“That’s a battle we fight, too. Getting the literature out there that we have coverage up to 2002 is an education process. At one time, the aftermarket used to be where you would go for the older models. Today, the parts are quicker to the aftermarket than they used to be. It’s a tough battle for the aftermarket.”
“It’s an evolving market,” says Vidler. The nature of engine controls and sensors keep changing, he adds. “The stone age was basic car parts, but as car parts improve and new ones come in, we are moving along just to keep pace. You end up with a different animal today than in 1993.”
Despite its challenges, the I/M driven market is not without its substantial upside. All suppliers are reporting strong growth in key categories such as spark plugs, wires, and oxygen sensors, driven by volume or unit price, or both.
“The market is growing at a very brisk rate,” says Young. “I only wish the aftermarket industry in general was growing the same way.”
Tuning Up Your Exhaust Business
Only a few short years ago, nobody would have considered exhaust products as part of a “tune-up,” but in this evolving emissions testing driven world, it has become just that.
There is a particularly strong connection to catalytic converters. Most in the aftermarket consider the oxygen sensor as a part of the fuel management system, but it can also be considered a lifesaver for the catalytic converter. When fuel ratios go haywire, a catalytic converter often pays the price.
While trying to catalyze unburned hydrocarbons (or HC) from a too-rich fuel mixture, temperatures can rise beyond the point where the internal structure of the converter can cope. The result is the meltdown of the substrate, which can produce a partial or total blockage of the exhaust system. Before this happens, though, there is a long period of reduced function.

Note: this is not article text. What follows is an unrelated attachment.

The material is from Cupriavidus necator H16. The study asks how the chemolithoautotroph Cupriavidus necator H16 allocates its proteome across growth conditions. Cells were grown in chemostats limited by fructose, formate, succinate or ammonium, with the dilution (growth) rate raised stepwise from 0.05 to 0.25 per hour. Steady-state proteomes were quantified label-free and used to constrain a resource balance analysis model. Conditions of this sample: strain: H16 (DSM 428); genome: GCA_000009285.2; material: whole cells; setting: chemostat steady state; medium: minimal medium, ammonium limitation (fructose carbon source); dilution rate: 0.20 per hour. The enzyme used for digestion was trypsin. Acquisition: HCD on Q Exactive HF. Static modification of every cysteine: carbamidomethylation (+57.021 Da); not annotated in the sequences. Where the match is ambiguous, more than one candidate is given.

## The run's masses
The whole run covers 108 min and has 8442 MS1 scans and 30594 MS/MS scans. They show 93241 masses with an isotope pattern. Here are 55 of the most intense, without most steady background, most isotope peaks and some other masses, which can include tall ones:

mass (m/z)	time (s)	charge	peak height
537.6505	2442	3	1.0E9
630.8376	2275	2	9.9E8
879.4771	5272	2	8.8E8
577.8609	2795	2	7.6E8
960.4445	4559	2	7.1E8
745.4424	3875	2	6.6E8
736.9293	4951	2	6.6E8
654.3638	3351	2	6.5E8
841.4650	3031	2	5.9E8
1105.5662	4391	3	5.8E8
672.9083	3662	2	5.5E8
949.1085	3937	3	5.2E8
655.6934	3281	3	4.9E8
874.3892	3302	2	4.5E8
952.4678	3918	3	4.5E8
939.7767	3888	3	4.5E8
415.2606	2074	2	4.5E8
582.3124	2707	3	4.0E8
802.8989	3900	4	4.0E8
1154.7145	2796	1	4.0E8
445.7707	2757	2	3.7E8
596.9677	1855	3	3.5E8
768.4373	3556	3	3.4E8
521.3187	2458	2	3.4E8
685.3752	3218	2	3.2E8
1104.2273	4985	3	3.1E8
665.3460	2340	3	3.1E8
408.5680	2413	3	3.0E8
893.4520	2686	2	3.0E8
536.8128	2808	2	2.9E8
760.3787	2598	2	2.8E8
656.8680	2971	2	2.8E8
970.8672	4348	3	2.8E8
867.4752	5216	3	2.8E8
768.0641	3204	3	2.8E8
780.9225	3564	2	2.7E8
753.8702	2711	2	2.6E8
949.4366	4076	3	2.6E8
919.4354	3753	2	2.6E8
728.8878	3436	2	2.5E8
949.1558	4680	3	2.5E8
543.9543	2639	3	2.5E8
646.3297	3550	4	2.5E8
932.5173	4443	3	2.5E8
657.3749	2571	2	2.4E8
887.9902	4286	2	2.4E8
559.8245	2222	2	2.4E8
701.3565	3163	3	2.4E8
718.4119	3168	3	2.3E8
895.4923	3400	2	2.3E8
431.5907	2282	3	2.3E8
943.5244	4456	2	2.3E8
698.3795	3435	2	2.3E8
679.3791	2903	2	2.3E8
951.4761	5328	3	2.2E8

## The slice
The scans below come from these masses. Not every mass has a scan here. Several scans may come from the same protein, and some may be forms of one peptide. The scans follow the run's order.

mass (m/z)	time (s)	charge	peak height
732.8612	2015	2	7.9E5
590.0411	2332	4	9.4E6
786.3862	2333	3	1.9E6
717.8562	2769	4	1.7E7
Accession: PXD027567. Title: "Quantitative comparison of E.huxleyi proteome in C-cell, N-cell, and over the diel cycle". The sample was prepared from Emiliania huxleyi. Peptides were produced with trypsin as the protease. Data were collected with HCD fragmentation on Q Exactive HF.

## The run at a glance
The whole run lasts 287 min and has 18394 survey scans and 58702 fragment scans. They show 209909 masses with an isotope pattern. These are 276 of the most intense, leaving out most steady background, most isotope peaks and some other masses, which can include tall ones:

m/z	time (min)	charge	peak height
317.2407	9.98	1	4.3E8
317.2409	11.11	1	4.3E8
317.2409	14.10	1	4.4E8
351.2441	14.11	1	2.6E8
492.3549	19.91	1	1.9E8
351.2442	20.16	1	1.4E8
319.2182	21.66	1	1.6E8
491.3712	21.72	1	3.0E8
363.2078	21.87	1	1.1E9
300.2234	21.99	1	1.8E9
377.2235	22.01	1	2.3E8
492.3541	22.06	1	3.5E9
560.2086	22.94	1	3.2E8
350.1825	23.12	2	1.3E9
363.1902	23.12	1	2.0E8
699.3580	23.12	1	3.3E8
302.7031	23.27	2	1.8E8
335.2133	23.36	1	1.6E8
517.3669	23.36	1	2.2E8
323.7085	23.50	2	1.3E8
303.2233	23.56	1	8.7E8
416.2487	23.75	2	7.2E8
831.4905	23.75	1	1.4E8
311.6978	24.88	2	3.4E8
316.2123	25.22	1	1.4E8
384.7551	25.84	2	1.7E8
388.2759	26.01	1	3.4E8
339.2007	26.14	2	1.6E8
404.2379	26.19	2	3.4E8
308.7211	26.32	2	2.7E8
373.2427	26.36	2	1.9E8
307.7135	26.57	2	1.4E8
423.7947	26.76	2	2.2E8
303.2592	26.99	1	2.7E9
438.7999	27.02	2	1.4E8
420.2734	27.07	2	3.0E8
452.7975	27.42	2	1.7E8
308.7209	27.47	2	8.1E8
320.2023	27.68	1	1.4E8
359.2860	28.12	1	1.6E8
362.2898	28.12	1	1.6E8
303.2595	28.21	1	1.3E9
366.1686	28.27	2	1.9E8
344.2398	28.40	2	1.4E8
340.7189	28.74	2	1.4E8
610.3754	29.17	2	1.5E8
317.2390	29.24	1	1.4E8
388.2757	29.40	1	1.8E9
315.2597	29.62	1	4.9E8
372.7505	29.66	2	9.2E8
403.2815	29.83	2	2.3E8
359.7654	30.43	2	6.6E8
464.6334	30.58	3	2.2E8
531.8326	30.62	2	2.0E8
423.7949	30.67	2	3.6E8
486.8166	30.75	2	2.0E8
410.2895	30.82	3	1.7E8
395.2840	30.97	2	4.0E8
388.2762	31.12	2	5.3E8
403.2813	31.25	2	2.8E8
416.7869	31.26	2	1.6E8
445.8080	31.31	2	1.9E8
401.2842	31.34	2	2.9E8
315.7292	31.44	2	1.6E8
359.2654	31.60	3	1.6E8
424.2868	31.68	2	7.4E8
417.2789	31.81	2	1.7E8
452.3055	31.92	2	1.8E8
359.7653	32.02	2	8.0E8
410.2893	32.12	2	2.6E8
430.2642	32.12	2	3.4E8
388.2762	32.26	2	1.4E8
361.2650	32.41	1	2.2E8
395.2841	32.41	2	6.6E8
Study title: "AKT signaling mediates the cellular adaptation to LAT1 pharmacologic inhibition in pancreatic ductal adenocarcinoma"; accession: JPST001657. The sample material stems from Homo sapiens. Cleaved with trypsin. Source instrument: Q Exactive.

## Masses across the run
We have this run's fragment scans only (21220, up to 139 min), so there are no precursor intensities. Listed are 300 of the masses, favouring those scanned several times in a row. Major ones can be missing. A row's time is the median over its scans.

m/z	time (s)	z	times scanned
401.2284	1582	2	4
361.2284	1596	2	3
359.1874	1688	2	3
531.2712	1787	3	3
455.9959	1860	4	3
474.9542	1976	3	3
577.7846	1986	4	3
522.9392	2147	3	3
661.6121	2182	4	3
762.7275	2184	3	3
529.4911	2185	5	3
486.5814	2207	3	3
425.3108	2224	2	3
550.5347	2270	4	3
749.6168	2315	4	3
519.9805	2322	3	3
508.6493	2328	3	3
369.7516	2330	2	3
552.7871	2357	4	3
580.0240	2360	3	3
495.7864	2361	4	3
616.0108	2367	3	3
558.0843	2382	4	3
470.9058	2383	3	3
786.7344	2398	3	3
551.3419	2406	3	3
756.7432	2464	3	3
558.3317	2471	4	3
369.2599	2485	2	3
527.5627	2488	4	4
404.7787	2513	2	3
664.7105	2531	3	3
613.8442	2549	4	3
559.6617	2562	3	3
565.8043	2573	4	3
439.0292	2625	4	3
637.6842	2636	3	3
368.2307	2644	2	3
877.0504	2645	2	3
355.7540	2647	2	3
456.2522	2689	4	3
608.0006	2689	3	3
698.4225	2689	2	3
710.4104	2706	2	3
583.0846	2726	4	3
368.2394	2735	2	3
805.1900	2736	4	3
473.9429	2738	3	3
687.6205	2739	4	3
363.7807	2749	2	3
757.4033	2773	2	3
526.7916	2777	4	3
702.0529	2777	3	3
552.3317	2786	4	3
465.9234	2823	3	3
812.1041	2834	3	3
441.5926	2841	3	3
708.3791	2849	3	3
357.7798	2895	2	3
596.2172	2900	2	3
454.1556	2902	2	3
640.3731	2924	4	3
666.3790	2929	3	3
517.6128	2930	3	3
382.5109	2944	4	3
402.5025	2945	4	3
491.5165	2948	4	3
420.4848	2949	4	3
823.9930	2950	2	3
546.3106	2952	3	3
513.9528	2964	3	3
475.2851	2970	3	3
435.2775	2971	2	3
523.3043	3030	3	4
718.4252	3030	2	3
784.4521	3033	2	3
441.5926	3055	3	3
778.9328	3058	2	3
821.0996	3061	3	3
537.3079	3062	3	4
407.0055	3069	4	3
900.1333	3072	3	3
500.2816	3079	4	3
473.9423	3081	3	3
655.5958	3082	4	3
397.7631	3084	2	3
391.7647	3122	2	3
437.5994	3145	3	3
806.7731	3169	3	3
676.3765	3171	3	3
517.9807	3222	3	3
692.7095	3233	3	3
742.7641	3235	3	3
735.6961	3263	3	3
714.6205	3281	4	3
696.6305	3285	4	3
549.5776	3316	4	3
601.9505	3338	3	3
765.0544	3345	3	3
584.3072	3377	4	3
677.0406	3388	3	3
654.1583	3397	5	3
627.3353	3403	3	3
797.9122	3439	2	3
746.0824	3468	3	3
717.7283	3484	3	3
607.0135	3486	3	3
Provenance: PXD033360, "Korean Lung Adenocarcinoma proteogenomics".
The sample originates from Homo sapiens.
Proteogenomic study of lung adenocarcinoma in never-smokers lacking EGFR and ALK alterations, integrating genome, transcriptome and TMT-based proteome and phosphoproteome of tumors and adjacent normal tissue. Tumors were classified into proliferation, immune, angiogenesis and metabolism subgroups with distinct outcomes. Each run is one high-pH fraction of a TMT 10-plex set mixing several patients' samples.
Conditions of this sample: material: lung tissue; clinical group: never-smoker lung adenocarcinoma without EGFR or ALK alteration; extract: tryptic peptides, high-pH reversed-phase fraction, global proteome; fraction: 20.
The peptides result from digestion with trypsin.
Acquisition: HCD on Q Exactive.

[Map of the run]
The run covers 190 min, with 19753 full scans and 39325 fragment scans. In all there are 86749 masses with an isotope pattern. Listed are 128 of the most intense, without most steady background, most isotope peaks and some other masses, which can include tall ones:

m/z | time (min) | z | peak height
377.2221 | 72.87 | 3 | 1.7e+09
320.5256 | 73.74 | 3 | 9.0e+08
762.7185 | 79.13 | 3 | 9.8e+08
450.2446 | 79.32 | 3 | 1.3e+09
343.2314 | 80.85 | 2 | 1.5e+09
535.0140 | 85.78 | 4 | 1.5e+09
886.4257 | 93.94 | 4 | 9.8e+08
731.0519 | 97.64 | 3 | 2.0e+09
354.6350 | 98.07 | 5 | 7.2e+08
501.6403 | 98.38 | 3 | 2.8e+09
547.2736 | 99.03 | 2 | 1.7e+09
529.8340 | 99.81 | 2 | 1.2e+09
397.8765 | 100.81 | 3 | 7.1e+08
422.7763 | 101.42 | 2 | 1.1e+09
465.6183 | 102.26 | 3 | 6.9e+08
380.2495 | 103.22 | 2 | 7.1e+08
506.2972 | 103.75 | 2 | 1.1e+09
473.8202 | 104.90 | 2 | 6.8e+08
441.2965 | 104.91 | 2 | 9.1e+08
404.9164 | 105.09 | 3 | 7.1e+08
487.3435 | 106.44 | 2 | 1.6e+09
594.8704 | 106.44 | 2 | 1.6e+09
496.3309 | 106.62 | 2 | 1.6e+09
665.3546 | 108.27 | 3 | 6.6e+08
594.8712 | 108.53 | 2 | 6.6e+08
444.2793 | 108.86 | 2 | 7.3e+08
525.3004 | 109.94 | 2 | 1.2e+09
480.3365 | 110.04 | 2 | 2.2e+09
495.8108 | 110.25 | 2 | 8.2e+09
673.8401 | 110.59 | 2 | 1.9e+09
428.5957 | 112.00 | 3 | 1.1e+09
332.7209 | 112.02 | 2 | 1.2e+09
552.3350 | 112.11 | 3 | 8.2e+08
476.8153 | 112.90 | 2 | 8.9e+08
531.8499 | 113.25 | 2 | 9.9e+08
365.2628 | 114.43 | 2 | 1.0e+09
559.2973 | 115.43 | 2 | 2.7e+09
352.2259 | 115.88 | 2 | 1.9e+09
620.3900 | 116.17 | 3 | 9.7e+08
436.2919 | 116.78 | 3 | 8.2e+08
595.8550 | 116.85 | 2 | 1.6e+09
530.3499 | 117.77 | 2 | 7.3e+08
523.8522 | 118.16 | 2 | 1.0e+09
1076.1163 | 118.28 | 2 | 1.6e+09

Past investigations have uncovered an evolution in this market too. While universal fit converters saw the immediate impact when I/M programs were inaugurated, they gradually became less popular as technicians focused on simplicity of installation over price considerations.
Catalytic converters have moved into the top five of parts replaced in the B.C. AirCare program and will likely do the same wherever I/M programs arrive. Off the charts until 1997, year six of the I/M program, the product ranked fourth by 2000 (the latest data available).
Market analysis in the past has revealed that capitalizing on this market requires an inventory commitment. Those jobbers who can be as close to a single source of supply as possible benefit the most.
For more data on the Canadian exhaust market, visit Autoserviceworld.com, and click on Market Research. For more data on the AirCare program in B.C., including detailed analysis, visit aircare.ca, click on About Us and visit the Reference Library.